The writer of these lines cannot forget to this day the sight of the gloomy, anxious expression of the Agudath Israel leader, R' Yitzchok Meir Levine z'l, when the Knesset was on the verge of imposing Israeli rule over East Jerusalem, right after the Six Day War. "What do they think, the leaders of the country -- that they will be able to defy the entire world?"

And when I expressed surprise at his fears, precisely after the blazing Israeli victory and the crushing defeat of the Arabs, he replied, "You are still young and don't understand. This is a world of enemies, of those who despise us, especially against an outspoken religious background; it is the Moslem and Christian worlds of billions of people against us."

The cheshbon and the nefesh is the clarification we must make in these days of post-jubilee Independence celebrations and politicians' attempts to divert attention from the main issues, beginning with the ceremonies of the Day of Remembrance and concluding with the Day of Independence. The atmosphere is laden with empty boasting, with vapid phrases like "the existence of the State is our guarantee that Jews will no longer be helpless victims" reverberating in the air, with everyone capable of enumerating more than one incident of Jewish murder, in places not as remote as Kazakhistan or the African plains, but here in Israel, itself, with the "state- guarantee" helpless to do anything.

In its two millennia of exile, the Jewish nation has experienced much persecution and many pogroms and bloodbaths, with not even a day of respite. The biggest tragedy of all took place in the Second World War, when six million of our people were exterminated in the demonic genocide campaign of the Nazi fiend. He was determined to destroy, wipe out, annihilate every last Jew in the world, total destruction of a scope never dreamed of before. This occurred fifty years after the Zionist movement pretentiously presumed to solve the Jewish problem and bring redemption to the people.

R' Moshe Sheinfeld z'l wrote what the Klausenberger Rebbe zt'l had once said to Levi Eshkol, a former prime minister: "For two thousand years, the leadership of the Jewish people was deposited in the hands of gedolei Yisroel, and as trusty captains, they steered the nation through stormy seas and treacherous waters. Danger hacked away from our numbers, evil forces gnawed away and devoured us, but the core always remained intact and the body of the nation was able to recoup. In this past century, the secularists have usurped the power, and what has happened to the people? East European Jewry is lost and gone. Western European Jewry along with Jews in North and South America are doomed to a spiritual holocaust. Russian Jewry is still within the crushing embrace of the Red Bear, while the Yishuv in Eretz Yisroel is besieged by eighty million hostile enemies out for their blood. Were it not for heavenly mercy, we would all be doomed" (Digleinu Av, 5334).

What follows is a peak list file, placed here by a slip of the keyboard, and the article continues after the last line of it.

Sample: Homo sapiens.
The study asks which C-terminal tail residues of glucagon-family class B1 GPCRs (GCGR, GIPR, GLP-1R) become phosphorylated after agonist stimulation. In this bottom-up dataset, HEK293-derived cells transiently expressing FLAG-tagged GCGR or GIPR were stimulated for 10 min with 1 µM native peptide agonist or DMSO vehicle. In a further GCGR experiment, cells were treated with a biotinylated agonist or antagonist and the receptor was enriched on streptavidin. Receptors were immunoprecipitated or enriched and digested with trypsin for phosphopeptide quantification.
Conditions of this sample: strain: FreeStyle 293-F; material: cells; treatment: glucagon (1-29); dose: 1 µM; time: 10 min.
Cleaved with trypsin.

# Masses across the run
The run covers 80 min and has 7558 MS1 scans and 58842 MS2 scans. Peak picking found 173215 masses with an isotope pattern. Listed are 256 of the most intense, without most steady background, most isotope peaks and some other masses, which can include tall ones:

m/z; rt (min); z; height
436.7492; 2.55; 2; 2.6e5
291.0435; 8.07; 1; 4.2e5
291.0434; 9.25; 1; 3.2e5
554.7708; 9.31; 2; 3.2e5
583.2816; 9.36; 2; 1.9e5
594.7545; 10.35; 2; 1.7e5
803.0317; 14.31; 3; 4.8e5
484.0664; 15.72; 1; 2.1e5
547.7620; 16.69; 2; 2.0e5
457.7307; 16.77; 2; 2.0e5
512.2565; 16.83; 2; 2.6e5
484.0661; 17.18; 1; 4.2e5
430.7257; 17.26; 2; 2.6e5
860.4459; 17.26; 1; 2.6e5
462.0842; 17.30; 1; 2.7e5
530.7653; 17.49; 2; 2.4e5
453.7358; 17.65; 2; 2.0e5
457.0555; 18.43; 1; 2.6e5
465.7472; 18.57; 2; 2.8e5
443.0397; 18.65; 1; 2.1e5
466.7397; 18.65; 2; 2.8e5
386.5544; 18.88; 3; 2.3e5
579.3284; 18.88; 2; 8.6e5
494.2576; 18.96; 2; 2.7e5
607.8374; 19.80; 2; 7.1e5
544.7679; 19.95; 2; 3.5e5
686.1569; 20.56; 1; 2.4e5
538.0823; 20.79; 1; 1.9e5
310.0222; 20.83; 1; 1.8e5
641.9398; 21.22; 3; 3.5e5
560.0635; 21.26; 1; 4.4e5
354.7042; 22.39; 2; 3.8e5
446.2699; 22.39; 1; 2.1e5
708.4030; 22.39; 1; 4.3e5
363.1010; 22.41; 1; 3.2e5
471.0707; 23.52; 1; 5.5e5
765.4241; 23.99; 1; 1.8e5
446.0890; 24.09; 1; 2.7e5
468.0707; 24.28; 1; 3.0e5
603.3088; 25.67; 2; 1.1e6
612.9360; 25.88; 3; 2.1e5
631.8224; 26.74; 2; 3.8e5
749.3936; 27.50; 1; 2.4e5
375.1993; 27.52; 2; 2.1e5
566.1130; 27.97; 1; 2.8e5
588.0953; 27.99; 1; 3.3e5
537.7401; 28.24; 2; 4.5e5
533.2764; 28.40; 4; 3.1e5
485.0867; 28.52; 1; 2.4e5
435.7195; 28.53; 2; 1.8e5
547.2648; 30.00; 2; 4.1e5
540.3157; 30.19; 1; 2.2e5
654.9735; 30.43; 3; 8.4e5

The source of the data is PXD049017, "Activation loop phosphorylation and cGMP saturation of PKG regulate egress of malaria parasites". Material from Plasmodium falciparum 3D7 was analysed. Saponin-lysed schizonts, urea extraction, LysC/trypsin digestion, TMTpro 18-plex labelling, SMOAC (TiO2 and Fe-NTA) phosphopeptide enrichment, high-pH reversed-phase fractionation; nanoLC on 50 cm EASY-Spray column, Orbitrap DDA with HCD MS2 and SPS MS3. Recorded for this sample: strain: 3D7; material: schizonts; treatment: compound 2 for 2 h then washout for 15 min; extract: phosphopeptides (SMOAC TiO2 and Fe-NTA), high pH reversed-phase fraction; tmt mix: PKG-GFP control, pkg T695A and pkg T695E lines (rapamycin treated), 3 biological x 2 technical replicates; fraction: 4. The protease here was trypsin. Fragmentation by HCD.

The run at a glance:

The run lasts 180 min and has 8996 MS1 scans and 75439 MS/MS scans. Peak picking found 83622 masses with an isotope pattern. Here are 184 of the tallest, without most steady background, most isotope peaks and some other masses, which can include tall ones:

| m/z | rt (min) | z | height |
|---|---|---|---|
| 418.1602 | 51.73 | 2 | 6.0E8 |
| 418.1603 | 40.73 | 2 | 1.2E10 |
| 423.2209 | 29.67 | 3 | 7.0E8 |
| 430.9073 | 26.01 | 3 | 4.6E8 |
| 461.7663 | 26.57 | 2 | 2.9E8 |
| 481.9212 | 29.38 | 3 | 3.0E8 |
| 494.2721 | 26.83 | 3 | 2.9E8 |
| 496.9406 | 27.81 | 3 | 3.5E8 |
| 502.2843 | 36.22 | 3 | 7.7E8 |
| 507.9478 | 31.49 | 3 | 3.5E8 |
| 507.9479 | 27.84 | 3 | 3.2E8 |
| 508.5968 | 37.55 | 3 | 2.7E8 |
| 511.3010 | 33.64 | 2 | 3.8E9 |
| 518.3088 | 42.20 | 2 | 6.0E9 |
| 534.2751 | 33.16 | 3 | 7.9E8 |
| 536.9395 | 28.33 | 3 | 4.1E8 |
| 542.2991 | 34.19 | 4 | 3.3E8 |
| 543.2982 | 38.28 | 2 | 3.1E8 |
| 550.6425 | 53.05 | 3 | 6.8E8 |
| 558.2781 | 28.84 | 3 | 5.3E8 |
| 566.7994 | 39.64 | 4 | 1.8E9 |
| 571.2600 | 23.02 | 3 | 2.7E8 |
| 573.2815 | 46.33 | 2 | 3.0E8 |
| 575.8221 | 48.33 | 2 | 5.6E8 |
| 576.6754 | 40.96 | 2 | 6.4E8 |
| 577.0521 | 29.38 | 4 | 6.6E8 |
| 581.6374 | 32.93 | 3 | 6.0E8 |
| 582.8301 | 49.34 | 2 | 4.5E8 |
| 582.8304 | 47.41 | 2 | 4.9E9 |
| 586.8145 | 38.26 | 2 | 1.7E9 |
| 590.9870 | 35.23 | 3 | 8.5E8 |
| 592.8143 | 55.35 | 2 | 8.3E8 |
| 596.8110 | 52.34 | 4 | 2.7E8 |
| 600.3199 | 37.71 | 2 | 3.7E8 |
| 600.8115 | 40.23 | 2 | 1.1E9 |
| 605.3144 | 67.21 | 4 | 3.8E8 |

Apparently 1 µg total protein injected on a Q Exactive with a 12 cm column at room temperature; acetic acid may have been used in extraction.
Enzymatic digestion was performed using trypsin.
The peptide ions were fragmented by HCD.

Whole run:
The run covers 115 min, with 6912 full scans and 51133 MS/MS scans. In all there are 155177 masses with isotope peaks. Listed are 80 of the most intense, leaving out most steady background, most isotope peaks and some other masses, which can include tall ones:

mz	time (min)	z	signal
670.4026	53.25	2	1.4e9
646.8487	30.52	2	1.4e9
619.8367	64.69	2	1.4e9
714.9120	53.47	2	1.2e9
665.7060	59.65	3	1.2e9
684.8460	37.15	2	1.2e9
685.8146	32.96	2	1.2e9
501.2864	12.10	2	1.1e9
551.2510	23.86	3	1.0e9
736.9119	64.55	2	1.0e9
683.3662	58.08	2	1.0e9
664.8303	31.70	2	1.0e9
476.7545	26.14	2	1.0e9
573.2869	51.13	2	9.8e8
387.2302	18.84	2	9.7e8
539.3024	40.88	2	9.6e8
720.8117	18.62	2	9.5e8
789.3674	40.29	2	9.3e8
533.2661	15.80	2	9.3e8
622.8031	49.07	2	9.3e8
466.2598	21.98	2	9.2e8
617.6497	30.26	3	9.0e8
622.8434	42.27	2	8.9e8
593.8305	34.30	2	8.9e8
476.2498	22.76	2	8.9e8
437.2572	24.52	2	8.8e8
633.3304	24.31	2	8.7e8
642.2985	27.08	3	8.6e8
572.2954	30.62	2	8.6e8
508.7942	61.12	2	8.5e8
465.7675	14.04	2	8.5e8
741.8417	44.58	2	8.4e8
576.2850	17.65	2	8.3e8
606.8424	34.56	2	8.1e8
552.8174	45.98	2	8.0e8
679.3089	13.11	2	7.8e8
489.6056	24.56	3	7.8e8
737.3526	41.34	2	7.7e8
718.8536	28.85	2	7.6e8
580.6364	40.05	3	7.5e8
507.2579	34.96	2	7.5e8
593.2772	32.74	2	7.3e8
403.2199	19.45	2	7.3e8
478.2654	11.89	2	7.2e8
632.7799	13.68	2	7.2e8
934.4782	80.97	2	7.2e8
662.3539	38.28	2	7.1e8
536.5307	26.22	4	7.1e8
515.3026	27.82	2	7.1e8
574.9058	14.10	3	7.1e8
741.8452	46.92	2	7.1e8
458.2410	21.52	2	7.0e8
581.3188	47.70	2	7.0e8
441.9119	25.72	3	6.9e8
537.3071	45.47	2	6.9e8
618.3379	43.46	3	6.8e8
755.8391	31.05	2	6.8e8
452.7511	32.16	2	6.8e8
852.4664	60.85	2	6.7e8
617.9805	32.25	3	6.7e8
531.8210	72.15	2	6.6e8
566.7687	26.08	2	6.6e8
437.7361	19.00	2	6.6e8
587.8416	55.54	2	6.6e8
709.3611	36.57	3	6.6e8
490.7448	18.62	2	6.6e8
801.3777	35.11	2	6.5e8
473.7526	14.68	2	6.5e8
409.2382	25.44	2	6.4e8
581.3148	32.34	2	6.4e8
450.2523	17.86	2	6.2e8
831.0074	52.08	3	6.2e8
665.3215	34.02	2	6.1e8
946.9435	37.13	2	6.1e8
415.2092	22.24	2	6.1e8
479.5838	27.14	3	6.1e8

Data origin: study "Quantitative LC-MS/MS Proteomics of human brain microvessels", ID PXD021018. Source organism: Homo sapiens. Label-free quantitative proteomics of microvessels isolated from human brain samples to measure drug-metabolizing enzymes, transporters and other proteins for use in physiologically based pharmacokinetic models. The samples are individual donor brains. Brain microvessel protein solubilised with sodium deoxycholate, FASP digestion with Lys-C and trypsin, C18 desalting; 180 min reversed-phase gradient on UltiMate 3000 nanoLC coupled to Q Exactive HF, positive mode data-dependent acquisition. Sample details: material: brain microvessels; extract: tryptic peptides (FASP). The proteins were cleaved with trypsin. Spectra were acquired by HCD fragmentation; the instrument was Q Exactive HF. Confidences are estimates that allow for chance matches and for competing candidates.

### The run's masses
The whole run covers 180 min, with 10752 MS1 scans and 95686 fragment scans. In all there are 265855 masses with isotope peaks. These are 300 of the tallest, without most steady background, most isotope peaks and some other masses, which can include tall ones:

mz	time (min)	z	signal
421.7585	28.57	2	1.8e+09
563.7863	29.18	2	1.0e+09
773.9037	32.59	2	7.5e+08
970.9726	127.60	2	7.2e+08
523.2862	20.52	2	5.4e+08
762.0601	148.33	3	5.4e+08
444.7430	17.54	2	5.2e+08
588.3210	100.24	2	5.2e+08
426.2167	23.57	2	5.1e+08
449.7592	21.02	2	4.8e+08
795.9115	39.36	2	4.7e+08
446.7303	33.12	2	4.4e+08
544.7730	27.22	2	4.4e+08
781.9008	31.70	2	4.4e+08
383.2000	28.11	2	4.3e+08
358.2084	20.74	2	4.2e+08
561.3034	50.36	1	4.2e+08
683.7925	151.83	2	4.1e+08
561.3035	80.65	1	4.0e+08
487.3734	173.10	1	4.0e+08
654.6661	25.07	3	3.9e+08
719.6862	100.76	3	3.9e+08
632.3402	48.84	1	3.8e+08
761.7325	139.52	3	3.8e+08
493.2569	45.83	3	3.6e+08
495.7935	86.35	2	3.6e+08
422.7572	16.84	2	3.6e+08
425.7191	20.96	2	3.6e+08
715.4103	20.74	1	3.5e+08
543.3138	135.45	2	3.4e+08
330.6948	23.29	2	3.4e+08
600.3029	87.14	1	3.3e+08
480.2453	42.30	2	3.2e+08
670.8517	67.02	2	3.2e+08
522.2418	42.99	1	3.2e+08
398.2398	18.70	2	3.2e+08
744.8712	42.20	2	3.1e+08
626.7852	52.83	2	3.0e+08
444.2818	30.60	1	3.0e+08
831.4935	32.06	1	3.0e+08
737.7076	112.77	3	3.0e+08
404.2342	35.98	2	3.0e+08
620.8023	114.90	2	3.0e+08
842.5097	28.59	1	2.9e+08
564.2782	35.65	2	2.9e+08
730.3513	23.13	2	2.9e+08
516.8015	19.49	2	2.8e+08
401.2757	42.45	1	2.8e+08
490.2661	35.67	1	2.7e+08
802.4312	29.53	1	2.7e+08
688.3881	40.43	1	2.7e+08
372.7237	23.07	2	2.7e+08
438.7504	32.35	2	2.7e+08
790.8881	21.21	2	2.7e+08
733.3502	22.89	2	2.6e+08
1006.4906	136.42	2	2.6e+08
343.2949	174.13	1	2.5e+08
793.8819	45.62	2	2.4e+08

How true is this terror balance sheet and how it shatters the arrogant boasting of the State as a "safe haven." And when we hear the echoes of doubt within the Zionist camp itself, now, fifty years later, as they ask themselves how even after fifty years of statehood, we still find ourselves back at the original starting point, at the threat of our very existence, we can verily hear the verse in the Torah, "And he shall say, where are their gods? The rock in whom they trusted?" Or, as Hagaon R' Wassermann wrote, "Hashem shall ask: where are their idols to whom they sacrificed their choice offerings? Let them rise up and help you." And he quotes the verse in Yeshaya, "And he saw that there was no man . . . " There was not even someone who could pray for them.

Rosh Yeshivas Ruzhin, Hagaon R' Yehoshua Brim zt'l, once directed this columnist to the words in Maseches Sotah: "And there is no one to inquire, to seek, to ask. Upon whom can we rely? [Only] upon our Father in Heaven." There, the Maharsha writes: "Three terms are enumerated, corresponding to three worlds. Of all the nations upon this nether world, no one inquires after their welfare. No one seeks their interests in the middle world, for all of the constellations are opposed to them, as it is written, `Israel does not fall under any mazel' [it is not governed by any natural heavenly law]. And no one asks after them, not even the defenders of the heavenly hosts, for the angels have turned prosecutors. All they have left to rely upon is their Heavenly Father, Who is the Master of them all and Whose mercies are plentiful. He was precise in stating `our Father' because our ancestral merit of the three Ovos has already been used up and we have nothing else to fall back upon, except for Hashem."

This is how Hagaon R' Wassermann interprets the verse, "For Hashem shall judge His people and repent Himself for His servants": After Hashem judges [and punishes] Israel with deserved suffering, He will fulfill the second half, and show remorse towards His servants. Then will come the ultimate Redemption. When? "When He sees that we are helpless . . . " When He sees our strength dissipating, with no one to come to our aid, then will He send Moshiach."